Beyond the Book: Background information when reading Delirium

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Delirium

A Novel

by Laura Restrepo

Delirium by Laura Restrepo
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  • First Published:
    Apr 2007, 336 pages
    Paperback:
    Mar 2008, 336 pages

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A Short History of Colombia
About twice the size of Texas with a population of 44 million, Colombia is located just south of Panama (map).  ith a per capita GDP of $8,400, 49% of the population live below the poverty line. . From 1510 the area that is now Colombia was part of the Spanish empire until a nine year uprising led by Simon Bolivar resulted in the formation of Gran Colombia in 1819, encompassing what is now Colombia, Ecuador, Panama and Venezuela.  In 1830, Venezuela and Ecuador became separate nations, leaving the remaining territory as the republic of New Granada. 

In 1886 Colombia became a single republic following the anti-federalist revolution of 1885.  In 1899 civil war broke out killing as many as 100,000.  In 1903 the republic of Panama, with the support of the United States, declared independence from Colombia.  In return for recognizing Panama's independence in 1914, Colombia received rights in the Canal Zone and the payment of an indemnity from the USA; following this the country enjoyed over thirty years of relative peace.  However, riots broke out in 1948 following the assassination of President Jorge Eliécer Gaitán, which led to 10 years of civil war that cost hundreds of thousands of lives. 

Colombia's economy began to recover in the early 1970s with economic diversification, but through the 70s and 80s the illegal drug trade grew steadily with drug cartels amassing vast amounts of money, weapons and influence.  In addition, leftist guerrilla groups grew in strength which led to considerable violence.  Although the notorious Medellín drug cartel, led by Pablo Escobar, was broken in 1993, drug traffickers and guerrilla groups remained active, perpetuating the instability.  In 1998 Misael Pastrana was elected president, promising to work with both leftist rebels and right-wing paramilitary leaders but, despite ceding a sizeable chunk of Columbia to rebel control as a goodwill gesture, the rebels continued to mount attacks and the government's energies were diverted by a recession and a major earthquake.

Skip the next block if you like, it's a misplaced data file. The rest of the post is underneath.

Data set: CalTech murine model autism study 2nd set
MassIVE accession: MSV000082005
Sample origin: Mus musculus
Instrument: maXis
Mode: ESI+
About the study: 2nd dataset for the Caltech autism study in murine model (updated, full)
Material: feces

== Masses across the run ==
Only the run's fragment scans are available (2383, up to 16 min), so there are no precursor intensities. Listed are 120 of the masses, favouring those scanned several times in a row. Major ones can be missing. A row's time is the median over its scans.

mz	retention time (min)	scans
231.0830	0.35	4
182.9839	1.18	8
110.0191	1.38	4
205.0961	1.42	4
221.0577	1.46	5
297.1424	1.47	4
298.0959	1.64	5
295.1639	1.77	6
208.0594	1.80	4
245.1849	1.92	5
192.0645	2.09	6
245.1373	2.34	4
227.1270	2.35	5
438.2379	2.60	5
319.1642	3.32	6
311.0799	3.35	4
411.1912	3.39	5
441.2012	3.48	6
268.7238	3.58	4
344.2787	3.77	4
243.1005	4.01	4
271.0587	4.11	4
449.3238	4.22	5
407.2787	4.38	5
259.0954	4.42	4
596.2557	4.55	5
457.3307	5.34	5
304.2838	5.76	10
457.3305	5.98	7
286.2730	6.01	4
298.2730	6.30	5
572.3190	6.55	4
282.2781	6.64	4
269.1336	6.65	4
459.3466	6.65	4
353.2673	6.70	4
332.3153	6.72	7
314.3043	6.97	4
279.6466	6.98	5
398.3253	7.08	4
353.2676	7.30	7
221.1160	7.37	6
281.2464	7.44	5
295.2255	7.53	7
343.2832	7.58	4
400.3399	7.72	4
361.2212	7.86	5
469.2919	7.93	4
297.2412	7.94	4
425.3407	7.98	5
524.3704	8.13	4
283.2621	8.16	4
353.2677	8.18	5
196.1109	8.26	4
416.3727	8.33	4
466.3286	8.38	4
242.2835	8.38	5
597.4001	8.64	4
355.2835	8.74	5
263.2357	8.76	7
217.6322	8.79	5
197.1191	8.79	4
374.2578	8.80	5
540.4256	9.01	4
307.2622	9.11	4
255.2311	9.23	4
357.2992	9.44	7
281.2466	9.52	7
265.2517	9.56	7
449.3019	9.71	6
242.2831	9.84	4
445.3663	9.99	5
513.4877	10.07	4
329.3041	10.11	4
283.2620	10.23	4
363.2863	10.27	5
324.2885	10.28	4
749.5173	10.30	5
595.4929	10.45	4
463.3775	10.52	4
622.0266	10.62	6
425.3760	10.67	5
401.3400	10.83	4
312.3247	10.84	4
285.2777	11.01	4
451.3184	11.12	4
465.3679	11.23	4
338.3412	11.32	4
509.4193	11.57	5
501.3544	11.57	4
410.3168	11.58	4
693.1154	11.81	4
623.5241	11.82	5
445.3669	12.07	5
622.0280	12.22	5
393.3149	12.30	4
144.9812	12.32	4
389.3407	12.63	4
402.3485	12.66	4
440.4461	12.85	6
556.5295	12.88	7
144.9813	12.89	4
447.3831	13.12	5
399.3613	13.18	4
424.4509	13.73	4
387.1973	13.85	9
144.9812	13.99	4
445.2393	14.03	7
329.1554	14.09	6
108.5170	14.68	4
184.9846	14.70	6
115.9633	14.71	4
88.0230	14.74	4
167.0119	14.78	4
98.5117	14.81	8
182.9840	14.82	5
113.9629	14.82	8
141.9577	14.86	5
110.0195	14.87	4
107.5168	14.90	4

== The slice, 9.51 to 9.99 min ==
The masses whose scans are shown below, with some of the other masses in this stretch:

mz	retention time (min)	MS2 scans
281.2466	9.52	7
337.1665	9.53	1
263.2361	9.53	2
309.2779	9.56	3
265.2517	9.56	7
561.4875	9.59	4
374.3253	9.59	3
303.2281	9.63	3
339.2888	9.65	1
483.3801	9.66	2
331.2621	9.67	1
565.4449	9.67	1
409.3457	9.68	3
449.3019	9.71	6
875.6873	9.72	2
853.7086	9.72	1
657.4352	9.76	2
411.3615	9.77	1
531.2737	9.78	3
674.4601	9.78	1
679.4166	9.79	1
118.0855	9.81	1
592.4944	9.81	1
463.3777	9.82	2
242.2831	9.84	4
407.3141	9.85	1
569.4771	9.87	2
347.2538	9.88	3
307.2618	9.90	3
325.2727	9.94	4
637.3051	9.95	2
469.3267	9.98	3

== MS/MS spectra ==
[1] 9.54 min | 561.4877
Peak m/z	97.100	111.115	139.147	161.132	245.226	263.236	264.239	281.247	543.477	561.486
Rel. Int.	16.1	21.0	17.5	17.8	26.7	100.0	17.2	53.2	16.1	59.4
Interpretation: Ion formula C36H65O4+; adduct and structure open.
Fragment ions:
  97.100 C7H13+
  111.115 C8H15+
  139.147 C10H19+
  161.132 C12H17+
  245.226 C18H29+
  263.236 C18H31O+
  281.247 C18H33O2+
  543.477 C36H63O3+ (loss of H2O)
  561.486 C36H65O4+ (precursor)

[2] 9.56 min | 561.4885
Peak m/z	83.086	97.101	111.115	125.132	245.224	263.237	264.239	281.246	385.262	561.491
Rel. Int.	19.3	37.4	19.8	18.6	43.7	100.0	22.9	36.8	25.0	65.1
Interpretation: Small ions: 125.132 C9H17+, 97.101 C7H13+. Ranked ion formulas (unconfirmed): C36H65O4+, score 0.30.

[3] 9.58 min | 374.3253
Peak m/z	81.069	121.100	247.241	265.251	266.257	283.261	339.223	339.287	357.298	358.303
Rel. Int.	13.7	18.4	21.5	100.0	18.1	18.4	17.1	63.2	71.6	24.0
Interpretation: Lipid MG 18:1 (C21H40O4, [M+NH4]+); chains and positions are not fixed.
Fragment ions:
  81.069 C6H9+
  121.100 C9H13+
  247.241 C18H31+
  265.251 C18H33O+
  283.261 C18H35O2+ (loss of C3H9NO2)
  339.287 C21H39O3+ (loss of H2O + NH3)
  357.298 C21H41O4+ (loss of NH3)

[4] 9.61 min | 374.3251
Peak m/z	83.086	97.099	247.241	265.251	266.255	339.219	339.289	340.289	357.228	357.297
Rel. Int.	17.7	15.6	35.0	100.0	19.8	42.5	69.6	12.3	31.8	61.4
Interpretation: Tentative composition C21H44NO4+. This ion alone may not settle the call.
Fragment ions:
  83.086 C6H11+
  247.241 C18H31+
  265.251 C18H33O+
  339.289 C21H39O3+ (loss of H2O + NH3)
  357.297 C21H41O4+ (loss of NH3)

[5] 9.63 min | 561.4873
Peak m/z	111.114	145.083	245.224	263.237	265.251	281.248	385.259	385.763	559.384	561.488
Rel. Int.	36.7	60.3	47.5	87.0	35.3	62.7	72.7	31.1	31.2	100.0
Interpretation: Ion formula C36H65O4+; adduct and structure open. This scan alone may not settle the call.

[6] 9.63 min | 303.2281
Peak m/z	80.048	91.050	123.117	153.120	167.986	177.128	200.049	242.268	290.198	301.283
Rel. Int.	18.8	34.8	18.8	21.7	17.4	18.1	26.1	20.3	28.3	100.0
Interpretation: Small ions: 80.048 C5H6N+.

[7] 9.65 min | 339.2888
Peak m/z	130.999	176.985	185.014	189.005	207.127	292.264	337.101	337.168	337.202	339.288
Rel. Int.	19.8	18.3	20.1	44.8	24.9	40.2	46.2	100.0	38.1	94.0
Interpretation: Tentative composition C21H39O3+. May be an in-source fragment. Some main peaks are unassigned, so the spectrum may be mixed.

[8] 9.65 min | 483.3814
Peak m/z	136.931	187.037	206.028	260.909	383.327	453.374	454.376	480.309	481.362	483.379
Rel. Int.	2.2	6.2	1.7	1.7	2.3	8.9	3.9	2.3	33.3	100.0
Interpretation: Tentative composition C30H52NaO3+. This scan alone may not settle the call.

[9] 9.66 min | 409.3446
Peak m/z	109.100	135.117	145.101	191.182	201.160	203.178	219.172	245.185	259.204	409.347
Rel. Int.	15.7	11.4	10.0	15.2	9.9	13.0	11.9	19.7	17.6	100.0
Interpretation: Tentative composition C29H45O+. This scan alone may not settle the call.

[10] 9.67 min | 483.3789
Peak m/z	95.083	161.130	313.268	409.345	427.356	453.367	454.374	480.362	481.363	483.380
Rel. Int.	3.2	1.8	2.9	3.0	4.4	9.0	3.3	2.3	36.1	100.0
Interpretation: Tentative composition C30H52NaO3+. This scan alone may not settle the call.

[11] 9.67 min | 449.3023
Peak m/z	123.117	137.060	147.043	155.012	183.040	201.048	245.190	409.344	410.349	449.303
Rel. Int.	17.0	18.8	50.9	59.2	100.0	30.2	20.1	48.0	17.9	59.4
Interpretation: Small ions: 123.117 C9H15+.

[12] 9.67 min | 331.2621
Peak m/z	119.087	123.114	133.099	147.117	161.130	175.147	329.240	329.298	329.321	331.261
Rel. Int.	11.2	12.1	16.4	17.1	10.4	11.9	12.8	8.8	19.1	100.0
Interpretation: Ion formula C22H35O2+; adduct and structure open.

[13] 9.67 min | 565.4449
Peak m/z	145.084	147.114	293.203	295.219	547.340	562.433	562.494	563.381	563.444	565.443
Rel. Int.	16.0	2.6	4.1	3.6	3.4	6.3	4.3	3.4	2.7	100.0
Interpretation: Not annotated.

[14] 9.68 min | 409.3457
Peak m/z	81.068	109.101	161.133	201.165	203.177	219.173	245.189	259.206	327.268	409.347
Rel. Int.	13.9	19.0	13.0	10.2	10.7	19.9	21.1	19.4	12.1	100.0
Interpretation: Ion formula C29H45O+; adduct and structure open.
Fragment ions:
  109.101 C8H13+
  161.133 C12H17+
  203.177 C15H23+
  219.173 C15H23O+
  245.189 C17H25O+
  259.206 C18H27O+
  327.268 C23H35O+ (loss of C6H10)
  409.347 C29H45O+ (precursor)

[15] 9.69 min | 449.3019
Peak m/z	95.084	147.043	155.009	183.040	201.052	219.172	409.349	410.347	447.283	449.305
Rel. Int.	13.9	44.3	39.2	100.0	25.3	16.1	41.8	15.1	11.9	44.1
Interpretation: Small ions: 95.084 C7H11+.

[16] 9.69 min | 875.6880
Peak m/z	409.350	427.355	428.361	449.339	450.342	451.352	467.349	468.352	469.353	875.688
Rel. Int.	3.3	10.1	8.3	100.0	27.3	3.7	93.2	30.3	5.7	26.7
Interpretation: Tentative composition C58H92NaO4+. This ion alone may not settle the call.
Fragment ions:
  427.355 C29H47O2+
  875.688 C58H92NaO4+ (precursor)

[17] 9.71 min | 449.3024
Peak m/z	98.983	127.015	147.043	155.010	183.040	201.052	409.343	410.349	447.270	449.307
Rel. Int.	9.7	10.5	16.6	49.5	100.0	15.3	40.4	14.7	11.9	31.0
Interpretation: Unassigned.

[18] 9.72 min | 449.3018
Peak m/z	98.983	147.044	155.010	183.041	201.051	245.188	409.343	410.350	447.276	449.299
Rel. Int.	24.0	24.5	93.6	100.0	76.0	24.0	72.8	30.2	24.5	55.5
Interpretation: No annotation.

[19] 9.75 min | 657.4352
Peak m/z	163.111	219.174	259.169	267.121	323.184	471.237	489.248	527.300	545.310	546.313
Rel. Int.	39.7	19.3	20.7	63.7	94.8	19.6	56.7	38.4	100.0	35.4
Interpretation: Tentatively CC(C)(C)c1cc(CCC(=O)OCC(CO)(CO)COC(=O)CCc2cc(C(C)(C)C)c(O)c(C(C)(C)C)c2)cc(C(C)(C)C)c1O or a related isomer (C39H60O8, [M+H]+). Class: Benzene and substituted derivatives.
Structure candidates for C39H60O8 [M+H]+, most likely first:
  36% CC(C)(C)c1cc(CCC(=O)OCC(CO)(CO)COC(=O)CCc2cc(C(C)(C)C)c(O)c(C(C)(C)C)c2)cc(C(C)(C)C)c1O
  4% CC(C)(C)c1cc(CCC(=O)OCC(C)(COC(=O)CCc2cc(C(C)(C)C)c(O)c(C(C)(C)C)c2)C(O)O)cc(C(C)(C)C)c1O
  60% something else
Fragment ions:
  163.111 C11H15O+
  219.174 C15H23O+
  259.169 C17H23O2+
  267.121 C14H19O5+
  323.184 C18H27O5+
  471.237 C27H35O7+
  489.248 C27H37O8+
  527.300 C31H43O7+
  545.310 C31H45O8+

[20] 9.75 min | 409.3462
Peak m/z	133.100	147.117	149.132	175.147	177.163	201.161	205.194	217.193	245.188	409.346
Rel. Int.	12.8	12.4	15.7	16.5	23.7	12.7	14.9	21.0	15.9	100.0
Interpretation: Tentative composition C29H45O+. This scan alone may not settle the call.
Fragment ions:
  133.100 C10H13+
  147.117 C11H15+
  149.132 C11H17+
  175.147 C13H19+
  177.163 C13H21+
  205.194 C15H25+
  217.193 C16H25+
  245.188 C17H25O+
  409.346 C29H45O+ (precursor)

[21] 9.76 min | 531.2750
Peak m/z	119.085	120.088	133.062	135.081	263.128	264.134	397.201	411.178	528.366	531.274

In 2002, Álvaro Uribe Vélez won the presidential election and promised to crack down on the leftist rebels. Violence has been decreasing since 2002, but insurgents continue attacks against civilians and large swaths of the countryside are under guerrilla influence. The Colombian Government has stepped up efforts to reassert government control throughout the country, and now has a presence in every one of its municipalities. However, neighboring countries worry about the violence spilling over their borders.

This article was originally published in June 2007, and has been updated for the March 2008 paperback release. Click here to go to this issue.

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